*If you add in the fan-made productions, it only increases the number.
I guess you could say that if you’re a Star Trek fan, you have a lot to choose from. Given the size of the buffet, it’s easy to get caught up in only going back for your favorite course again and again — in my case, this would be the original (and still the best) Star Trek. Even within the original three year run, there are certain runs that I’m more familiar with or re-visit more often than others.** And as with an smorguboard, there are going to be some areas that you neglect, don’t visit or maybe overlook.
**To combat this, I did a re-watch of the third season a few years ago and found I enjoyed it.
One of those blind spots in my Star Trek fandom is the Animated Series. I’ve seen a sampling of episodes in repeats and from picking up the commercial VHS releases on clearance back in the day. And like the completist that I am, I’ve purchased the DVD set and have it sitting on my shelf with the rest of episodic Trek. When it first came out, I had every intention of watching the entire run, though that quickly got sidetracked.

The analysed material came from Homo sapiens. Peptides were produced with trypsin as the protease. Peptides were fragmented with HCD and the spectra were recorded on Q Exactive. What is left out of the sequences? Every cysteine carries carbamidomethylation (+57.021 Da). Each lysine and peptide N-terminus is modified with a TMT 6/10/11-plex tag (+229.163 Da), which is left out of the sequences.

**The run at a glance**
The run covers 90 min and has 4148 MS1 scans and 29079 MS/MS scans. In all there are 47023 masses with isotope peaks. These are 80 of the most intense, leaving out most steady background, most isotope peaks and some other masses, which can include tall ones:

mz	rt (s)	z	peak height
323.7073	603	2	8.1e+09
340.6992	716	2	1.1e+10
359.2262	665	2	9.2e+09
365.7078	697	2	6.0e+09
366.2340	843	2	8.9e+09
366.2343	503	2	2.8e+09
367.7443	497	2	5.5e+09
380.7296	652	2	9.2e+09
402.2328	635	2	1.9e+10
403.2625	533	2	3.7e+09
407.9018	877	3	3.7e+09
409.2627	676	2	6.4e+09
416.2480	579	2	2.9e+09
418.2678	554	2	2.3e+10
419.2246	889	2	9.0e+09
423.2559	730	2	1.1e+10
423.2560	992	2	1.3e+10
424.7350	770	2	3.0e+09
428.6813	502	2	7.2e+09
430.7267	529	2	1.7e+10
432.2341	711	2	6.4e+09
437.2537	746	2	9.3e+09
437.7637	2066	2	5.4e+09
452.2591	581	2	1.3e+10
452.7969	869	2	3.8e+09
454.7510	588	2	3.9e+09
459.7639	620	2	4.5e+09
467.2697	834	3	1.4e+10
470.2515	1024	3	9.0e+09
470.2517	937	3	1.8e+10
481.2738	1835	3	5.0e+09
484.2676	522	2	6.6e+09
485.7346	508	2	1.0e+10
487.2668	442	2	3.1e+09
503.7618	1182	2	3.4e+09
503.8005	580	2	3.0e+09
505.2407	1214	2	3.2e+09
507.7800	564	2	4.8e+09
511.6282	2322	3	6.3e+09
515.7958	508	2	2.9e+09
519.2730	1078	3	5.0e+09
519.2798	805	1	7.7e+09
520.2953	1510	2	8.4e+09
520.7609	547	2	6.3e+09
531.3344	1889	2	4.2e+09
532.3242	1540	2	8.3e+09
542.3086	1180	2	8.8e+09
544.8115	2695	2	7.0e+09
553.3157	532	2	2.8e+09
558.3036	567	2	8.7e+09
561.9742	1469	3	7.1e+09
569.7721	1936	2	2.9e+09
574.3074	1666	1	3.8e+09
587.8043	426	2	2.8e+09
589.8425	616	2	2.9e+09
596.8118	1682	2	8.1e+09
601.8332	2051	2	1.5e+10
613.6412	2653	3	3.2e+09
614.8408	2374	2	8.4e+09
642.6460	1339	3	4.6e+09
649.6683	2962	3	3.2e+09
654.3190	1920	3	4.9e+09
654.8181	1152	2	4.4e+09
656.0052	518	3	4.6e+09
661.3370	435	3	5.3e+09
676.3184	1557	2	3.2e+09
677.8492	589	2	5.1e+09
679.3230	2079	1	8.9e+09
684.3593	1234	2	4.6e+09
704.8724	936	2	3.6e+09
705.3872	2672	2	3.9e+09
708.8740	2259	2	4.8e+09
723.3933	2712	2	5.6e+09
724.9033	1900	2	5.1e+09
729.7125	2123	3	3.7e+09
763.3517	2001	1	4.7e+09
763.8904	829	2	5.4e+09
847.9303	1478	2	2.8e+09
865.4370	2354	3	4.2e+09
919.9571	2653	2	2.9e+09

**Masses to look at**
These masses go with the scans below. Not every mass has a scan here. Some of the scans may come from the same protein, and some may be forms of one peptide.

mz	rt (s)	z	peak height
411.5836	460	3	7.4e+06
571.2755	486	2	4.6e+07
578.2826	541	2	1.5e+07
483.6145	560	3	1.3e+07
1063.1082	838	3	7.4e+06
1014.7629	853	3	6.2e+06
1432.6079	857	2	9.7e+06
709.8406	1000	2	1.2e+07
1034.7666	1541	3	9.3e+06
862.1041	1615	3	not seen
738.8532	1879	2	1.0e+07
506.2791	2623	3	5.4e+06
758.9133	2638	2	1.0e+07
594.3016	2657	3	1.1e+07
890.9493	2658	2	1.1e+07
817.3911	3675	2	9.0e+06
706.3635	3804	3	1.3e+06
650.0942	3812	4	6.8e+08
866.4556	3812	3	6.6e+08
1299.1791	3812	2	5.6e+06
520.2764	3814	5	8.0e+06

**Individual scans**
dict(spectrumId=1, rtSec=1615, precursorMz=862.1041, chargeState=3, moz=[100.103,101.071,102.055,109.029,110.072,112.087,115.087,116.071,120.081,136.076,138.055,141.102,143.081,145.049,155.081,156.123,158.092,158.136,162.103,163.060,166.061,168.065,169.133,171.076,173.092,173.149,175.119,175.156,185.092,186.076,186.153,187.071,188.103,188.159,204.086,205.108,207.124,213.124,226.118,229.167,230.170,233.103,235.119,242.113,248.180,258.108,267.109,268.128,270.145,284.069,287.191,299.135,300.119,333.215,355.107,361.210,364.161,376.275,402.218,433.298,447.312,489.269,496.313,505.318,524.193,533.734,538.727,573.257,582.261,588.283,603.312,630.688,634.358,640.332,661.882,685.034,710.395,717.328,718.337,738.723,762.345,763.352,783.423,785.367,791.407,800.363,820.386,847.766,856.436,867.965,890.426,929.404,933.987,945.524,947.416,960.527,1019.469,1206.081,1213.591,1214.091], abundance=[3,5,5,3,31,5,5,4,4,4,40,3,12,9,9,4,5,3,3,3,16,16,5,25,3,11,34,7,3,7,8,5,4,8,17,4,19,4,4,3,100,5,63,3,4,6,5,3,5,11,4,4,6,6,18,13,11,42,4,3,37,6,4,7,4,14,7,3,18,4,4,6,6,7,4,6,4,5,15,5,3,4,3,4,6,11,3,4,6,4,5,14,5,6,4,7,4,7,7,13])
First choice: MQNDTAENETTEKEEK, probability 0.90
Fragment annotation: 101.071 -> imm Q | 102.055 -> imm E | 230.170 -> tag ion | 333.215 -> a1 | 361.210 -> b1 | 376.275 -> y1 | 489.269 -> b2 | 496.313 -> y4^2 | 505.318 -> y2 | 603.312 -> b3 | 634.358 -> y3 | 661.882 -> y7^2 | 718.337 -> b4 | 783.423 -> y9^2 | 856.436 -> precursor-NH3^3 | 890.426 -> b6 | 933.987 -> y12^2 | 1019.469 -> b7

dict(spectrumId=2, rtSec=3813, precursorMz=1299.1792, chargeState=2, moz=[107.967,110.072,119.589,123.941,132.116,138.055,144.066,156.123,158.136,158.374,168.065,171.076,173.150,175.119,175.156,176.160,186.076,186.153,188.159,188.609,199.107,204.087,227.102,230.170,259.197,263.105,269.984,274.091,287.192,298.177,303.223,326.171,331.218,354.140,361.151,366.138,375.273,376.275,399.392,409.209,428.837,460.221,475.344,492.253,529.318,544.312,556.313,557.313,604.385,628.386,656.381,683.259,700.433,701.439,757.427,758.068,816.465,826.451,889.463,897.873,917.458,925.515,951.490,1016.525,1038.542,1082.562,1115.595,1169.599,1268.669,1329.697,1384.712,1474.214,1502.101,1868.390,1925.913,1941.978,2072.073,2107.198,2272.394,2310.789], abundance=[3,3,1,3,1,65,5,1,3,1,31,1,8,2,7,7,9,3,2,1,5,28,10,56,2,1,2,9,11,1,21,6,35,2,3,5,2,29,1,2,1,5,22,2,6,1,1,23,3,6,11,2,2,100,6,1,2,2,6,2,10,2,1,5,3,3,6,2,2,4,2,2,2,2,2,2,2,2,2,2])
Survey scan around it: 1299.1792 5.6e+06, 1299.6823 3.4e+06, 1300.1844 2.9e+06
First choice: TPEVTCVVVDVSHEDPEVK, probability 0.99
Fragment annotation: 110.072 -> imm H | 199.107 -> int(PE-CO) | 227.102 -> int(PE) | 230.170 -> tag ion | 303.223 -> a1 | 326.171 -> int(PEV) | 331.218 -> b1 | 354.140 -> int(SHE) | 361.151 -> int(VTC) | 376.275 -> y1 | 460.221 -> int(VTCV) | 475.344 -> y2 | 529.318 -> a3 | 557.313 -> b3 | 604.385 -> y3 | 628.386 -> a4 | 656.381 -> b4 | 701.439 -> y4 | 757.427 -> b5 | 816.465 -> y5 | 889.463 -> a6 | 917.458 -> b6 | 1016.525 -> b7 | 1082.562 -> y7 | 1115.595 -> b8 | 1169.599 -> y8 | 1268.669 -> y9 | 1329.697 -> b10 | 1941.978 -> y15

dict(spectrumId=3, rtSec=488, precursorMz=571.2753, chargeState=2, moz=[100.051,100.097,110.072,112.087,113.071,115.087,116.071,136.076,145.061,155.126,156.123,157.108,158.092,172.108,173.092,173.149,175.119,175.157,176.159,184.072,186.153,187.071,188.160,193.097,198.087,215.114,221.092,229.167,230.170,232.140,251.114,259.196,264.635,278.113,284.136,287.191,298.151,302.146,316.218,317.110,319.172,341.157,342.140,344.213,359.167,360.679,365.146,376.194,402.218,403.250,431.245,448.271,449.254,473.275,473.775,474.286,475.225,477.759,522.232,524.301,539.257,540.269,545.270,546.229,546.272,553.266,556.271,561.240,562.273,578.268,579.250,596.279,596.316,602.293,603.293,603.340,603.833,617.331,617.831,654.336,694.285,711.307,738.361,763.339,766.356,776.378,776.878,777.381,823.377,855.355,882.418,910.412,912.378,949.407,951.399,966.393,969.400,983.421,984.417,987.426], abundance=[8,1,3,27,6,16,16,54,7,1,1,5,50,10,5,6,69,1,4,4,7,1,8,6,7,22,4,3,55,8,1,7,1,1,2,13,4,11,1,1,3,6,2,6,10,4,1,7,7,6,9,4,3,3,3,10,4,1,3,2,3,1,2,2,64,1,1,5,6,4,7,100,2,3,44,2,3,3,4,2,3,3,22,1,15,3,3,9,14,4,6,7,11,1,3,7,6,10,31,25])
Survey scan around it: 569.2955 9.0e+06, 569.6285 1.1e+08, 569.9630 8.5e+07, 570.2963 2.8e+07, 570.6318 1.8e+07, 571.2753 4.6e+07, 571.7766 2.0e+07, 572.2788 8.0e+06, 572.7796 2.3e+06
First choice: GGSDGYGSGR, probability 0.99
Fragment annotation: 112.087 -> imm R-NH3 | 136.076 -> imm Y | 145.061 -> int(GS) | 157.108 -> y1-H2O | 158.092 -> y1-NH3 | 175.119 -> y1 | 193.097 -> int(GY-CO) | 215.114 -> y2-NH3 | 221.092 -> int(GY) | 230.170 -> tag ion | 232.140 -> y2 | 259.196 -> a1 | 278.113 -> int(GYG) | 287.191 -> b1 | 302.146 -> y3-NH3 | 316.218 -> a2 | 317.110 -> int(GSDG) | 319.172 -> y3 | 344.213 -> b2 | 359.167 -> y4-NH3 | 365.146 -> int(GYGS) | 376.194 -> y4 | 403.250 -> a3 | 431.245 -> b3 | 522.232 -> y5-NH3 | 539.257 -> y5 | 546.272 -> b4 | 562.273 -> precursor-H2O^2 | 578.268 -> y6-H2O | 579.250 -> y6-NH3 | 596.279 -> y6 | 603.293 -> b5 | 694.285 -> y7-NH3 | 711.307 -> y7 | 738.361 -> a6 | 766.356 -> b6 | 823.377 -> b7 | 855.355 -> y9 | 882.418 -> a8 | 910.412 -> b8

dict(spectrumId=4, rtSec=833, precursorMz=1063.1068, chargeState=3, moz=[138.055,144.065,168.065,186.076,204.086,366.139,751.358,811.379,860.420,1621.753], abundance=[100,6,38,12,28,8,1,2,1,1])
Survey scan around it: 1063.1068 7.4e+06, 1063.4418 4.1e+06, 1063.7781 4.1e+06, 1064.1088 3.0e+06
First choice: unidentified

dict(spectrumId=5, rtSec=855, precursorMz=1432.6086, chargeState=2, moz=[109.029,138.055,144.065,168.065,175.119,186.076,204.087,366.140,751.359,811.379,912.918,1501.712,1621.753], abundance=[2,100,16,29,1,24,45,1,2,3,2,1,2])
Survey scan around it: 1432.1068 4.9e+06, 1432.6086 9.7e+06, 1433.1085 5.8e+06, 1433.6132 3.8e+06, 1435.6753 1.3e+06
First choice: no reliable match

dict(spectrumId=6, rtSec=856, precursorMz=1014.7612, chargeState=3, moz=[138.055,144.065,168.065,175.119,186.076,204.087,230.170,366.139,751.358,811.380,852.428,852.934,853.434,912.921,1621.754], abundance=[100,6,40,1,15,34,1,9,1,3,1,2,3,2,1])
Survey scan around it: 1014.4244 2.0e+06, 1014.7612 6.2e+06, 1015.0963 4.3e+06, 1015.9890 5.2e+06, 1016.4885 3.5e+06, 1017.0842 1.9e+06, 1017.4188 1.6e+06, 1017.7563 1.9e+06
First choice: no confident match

I’ve read a smattering of the Alan Dean Foster adaptations of the episodes and found them a bit more satisfying than than the actual episodes themselves.
And so, I’ve had this gap in my Trek fandom for a while now.
Enter the Mission Log Podcast, which for the past year and a half has been turning a critical eye to every episode of the original series and determining the morals, messages and meanings as well as looking at whether or not the episodes stand the test of time. With the original series in the books, the podcast has turned to looking at the animated series and it’s given me a good excuse to sit down and finally take in the animated series.
So far, we’re two Mission Logs into the lookback at animated Trek and four episodes into the animated run.
And, of course, I’ve got a few thoughts on things.